Hello Again grabbed my attention from the first page describing Bill’s apartment when the author mentions that he has a poster in his bedroom of Captain Kirk. From there it was an easy read. The exposition of the story seemed quite long to me as I was reading (nearly 40% into the book according to my Kindle), but then, BOOM! It was simply a delay to when the real action begins and is non-stop to the end. The exposition chronicled Bill’s developing relationship with Amber, which served to make me care about what happened to both of them. At the point when the “boom” happened, Bill’s otherwise mostly mundane and seemingly”normal” life(and I qualify that by including that there were a few strange happenings during the first part of the story) would change in ways that were fantastically bizarre, but at the same time, credible when one considers the technology that exists today.

One aspect, among many, that I enjoyed about this book was how the characters came alive to me. Right down to the most minor character in the story, they were all real people that I could relate to emotionally in various ways. Bill, the main character in the story, went through the full spectrum of emotional involvement from being mostly content with his life to being extremely frustrated, and finally resolving to come face-to-face with the source of his problems.

If there is a weakness in this story, I would have to say that as a “whodunnit,” I personally found it a bit predictable in figuring out who the antagonist would be. That being said, I also have to say that the predictability aspect, whether intentional or not, in no way detracted from my enjoyment of Hello Again. It was well worth the time.

If you are a fan of Sci-Fi and are looking for a diversion from your normal reading fare, I would recommend this to you as a fun, interesting, thoughtful, and well written look into something different or new.

Well, there it is…


Thursday, June 9, 2016

ST: TOS: Elusive Salvation By Dayton Ward - The Follow On To From History's Shadow Proves That Lightning Does Strike Twice! - Great Book

Star Trek: The Original Series: Elusive Salvation by Dayton Ward

A while back, I read and reviewed Dayton Ward’s From History’s Shadow, an original series novel in that covered and expanded on threads found in original series Star Trek (TOS: Season 2, Episode 26 “Assignment Earth”), Deep Space Nine (DS9 Season 4, Episode 8 “Little Green Men), as well as Enterprise (ENT: Season 2, Episode 2 “Carbon Creek). That one was a unique view not only bringing together three of my favorite episodes of Trek, but adding a lot more, including real-world history that resulted in a stand alone, fun, and entertaining bit of writing. It was sincerely my hope that the author would see fit to write a sequel.

Well, I am happy to say that Dayton did follow up with a new story entitled Elusive Salvation.

While History’s Shadow was set about a week after the events of Assignment Earth, Elusive Salvation takes place about two years before the events of Wrath of Kahn, but also spans three different time periods.

In 1945, around the around the time the UFO phenomenon was just in its infancy, an alien ship crash lands in the Arctic with members of a race of beings that are fleeing from oppression.  The aliens are able to survive thanks to their wits and their technology while waiting for rescue from their own people. In 2283, Admiral James T. Kirk is assigned to Starfleet Command performing some rather mundane duties including lecturing Starfleet Academy cadets as they prepare for their own careers. On board the Enterprise, Captain Spock takes trainees on cruises and Dr. McCoy conducts research on Jupiter Station. All is well until an unidentified ship enters the solar system and takes up orbit near Neptune, Kirk is reassigned to Enterprise and he and Spock go to investigate the new arrival. In 1970, Gary Seven’s now trained and very competent assistant Roberta Lincoln minds the office while Seven is away on assignment. She is surprised to receive a communication from the future asking for her aid in a situation involving the aliens that crash-land in 1945 as well as the new arrivals at Neptune.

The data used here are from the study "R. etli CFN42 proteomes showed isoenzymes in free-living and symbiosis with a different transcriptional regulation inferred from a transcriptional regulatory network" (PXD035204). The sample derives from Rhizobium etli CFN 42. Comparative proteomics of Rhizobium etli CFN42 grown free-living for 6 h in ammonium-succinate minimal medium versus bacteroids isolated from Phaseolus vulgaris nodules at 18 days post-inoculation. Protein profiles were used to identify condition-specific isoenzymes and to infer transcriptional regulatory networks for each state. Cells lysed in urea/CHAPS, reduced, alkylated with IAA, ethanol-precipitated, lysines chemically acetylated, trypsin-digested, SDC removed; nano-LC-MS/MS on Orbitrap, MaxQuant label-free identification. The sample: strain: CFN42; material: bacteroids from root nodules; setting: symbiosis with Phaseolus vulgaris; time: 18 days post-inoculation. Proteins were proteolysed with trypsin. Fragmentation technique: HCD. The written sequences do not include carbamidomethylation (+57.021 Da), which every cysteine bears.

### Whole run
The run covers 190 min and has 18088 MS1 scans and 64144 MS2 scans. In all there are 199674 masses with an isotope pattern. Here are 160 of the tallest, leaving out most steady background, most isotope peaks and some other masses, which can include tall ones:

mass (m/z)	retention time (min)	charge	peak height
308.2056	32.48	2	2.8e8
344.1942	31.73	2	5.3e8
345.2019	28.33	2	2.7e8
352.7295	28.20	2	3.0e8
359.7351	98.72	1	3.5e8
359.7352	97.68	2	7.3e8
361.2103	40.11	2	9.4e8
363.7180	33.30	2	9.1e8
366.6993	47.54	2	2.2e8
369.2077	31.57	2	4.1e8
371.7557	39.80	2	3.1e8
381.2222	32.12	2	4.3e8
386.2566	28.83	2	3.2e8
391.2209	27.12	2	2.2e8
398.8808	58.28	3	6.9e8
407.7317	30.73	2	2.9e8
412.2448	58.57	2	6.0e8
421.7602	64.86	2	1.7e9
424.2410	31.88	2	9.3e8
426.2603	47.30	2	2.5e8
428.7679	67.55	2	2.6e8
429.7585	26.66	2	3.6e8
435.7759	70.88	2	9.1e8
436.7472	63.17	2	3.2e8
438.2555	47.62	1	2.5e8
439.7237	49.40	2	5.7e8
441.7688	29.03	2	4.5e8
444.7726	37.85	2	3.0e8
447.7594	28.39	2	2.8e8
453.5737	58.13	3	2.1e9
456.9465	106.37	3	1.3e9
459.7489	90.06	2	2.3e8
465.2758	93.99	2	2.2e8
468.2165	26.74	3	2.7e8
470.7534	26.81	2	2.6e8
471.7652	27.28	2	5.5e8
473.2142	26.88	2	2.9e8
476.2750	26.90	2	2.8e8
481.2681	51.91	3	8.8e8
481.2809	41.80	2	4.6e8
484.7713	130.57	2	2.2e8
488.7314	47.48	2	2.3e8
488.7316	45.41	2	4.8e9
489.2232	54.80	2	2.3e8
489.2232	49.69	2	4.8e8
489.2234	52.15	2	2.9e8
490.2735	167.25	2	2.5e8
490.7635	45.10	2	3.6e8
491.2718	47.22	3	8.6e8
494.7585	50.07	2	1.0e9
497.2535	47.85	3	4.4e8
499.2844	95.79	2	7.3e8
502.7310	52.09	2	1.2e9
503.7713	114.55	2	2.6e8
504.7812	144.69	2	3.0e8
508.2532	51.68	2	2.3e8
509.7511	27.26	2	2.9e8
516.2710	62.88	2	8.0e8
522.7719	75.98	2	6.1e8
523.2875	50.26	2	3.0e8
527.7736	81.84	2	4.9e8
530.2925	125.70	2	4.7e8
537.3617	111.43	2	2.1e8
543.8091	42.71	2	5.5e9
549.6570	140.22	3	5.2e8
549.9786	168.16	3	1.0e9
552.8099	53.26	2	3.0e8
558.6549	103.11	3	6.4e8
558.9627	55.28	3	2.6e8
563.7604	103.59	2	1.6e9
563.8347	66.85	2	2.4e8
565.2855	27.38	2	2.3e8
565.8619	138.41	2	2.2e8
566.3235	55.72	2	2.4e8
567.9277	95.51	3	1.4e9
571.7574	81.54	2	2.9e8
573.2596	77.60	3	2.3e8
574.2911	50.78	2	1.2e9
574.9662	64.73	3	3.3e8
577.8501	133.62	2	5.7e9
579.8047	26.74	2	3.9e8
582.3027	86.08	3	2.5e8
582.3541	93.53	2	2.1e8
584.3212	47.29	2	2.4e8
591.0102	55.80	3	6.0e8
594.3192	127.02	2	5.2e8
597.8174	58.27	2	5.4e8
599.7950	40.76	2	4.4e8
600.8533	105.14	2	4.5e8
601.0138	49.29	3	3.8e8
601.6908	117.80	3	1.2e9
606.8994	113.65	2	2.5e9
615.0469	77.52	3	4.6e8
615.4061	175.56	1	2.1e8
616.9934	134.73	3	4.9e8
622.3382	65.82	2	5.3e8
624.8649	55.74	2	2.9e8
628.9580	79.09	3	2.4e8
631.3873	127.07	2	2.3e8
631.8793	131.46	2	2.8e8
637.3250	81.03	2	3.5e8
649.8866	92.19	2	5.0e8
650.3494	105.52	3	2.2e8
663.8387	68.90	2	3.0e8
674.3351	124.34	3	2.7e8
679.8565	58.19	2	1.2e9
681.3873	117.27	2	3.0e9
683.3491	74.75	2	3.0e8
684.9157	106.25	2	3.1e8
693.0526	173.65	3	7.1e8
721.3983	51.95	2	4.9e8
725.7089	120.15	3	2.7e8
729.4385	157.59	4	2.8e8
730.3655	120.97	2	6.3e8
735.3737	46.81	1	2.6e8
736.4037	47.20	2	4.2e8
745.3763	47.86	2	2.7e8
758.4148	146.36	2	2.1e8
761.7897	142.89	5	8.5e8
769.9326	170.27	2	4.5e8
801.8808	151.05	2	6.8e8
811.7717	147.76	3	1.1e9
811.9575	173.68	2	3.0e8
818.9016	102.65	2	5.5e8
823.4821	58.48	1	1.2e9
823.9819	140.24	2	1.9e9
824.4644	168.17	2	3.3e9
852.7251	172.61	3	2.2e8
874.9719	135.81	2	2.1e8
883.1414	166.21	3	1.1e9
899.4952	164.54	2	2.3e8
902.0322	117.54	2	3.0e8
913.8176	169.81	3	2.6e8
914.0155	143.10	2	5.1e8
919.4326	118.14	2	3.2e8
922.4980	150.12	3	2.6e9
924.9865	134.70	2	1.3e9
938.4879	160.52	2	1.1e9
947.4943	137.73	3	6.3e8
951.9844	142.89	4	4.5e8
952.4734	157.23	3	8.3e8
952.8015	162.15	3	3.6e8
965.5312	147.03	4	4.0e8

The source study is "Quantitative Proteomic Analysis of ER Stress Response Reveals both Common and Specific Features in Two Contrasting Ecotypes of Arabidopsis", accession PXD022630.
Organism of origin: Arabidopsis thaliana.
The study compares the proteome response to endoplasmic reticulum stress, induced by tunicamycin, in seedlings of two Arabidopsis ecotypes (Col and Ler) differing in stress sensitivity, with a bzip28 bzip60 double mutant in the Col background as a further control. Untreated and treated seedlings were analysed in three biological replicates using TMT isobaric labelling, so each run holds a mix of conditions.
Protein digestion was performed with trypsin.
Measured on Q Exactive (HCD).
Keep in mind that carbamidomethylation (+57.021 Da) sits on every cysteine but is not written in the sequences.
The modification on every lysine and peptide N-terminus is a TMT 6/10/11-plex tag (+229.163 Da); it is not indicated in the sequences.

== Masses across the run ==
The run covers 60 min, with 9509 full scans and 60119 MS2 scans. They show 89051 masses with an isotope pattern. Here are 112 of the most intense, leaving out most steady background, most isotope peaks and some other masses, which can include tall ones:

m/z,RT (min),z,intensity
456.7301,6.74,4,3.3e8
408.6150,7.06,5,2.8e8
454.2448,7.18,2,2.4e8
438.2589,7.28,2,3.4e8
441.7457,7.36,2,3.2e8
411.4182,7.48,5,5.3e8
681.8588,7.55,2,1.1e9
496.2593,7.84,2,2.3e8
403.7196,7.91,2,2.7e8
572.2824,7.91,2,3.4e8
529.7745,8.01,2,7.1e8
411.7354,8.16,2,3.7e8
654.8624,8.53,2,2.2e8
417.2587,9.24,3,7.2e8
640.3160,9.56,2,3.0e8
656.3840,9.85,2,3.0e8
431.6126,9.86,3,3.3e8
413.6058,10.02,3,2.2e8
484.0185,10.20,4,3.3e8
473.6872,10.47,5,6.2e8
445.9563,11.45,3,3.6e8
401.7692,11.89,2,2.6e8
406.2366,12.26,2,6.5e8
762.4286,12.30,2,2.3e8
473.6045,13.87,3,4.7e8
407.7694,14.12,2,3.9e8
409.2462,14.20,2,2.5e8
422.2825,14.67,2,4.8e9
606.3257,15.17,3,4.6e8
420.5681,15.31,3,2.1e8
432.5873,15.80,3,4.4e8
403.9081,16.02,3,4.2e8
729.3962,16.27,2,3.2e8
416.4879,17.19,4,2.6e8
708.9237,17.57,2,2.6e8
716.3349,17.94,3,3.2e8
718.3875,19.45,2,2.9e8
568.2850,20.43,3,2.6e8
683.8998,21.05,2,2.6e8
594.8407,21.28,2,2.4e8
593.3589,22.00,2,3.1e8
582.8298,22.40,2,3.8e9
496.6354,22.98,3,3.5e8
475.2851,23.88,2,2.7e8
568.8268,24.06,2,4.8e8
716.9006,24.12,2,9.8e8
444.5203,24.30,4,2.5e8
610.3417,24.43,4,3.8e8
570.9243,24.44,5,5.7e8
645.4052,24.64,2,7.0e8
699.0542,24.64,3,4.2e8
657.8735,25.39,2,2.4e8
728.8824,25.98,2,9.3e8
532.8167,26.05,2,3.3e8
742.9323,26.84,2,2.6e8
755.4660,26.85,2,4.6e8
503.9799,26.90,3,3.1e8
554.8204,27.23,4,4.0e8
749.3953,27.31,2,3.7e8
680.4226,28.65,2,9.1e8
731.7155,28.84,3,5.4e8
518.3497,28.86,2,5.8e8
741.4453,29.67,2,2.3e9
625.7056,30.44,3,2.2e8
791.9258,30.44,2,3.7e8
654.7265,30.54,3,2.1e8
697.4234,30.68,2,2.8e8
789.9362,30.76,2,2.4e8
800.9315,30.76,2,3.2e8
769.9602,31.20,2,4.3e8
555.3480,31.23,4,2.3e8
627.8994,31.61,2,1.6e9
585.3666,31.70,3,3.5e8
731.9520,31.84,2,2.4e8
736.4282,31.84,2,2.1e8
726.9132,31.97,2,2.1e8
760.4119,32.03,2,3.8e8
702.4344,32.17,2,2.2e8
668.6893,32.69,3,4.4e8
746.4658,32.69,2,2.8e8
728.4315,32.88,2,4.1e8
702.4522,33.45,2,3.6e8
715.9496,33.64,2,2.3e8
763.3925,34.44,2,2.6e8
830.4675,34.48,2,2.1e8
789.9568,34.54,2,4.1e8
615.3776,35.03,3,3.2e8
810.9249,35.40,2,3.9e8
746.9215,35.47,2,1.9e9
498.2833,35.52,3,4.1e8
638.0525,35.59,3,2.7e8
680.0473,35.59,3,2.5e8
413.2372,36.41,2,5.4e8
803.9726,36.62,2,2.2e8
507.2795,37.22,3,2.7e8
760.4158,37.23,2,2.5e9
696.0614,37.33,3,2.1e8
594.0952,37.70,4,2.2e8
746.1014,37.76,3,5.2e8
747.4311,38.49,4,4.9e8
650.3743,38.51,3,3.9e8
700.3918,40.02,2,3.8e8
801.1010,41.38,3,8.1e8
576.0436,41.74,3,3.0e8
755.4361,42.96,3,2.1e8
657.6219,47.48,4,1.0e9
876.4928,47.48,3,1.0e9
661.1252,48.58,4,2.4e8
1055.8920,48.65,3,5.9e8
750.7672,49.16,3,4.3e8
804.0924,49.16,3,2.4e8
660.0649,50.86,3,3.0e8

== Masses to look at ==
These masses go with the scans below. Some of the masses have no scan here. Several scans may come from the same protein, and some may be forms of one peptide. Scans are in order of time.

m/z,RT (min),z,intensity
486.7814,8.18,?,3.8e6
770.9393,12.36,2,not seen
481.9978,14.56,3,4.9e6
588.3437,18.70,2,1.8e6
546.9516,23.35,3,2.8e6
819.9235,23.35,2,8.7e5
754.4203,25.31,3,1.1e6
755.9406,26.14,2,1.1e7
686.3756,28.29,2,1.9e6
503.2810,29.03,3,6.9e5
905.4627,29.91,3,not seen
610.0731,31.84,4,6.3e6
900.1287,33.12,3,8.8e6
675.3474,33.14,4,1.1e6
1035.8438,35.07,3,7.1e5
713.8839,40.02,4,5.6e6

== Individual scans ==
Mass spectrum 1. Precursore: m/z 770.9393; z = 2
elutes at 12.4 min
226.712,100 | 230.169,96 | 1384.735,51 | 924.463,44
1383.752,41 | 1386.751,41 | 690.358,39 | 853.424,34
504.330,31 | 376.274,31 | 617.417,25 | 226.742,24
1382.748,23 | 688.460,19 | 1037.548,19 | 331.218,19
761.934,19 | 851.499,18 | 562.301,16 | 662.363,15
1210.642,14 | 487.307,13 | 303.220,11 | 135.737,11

Everything comes together as Kirk, Spock, and Roberta try to resolve a sticky situation all the while trying to avoid polluting the timeline and being pursued by U.S. Government authorities who are charged with investigating UFO phenomena.

As I mentioned earlier, I was hoping for another story in this vein and was not in the least disappointed in what Dayton has given us. As usual, in Dayton’s stories, there is plenty of Trek action and the exchanges between the characters are well within what I have come to know and feel comfortable with. As usual, Spock is the brains while Kirk is the brawn and McCoy contributes by finding out the answers to the big question of a medical issue placed upon one alien race by another. The story is very fast paced and easy to read and follow, especially during the switches in time lines, which were seamless.

For me, the star of the show in this story was Roberta Lincoln. She has grown up a lot from the young, idealistic woman in the TOS episode that introduced her. At that time, she was a little scramble-brained, but had a good command of her convictions as well as a great sense of humor. The only thing that has changed about her is that she does not appear a naive as she was in the episode Assignment Earth, but has become very intelligent and is able to handle difficult situations while her mentor serves on assignment elsewhere and out of touch.

While the entire story was entertaining and fun, I found the last two chapters of the book the most intriguing. The first of the two Dayton calls “One Last Thing,” in which Roberta witnesses an event that starts another whale of a tale from Trek lore that we who are Trekkies will understand immediately. The last chapter entitled “One More Thing After That” points to an the origins of a very notorious organization that will impact stories and lives in the Trek universe for decades, to come. It is my hope that perhaps the author might consider continuing with the seeds he planted in these final two chapters.

I recommend Elusive Salvation as a great follow-on to From History’s Shadow, but keep in mind that both of the books in this “series” are stand-alone tales that need not be read in order.

Well, there it is…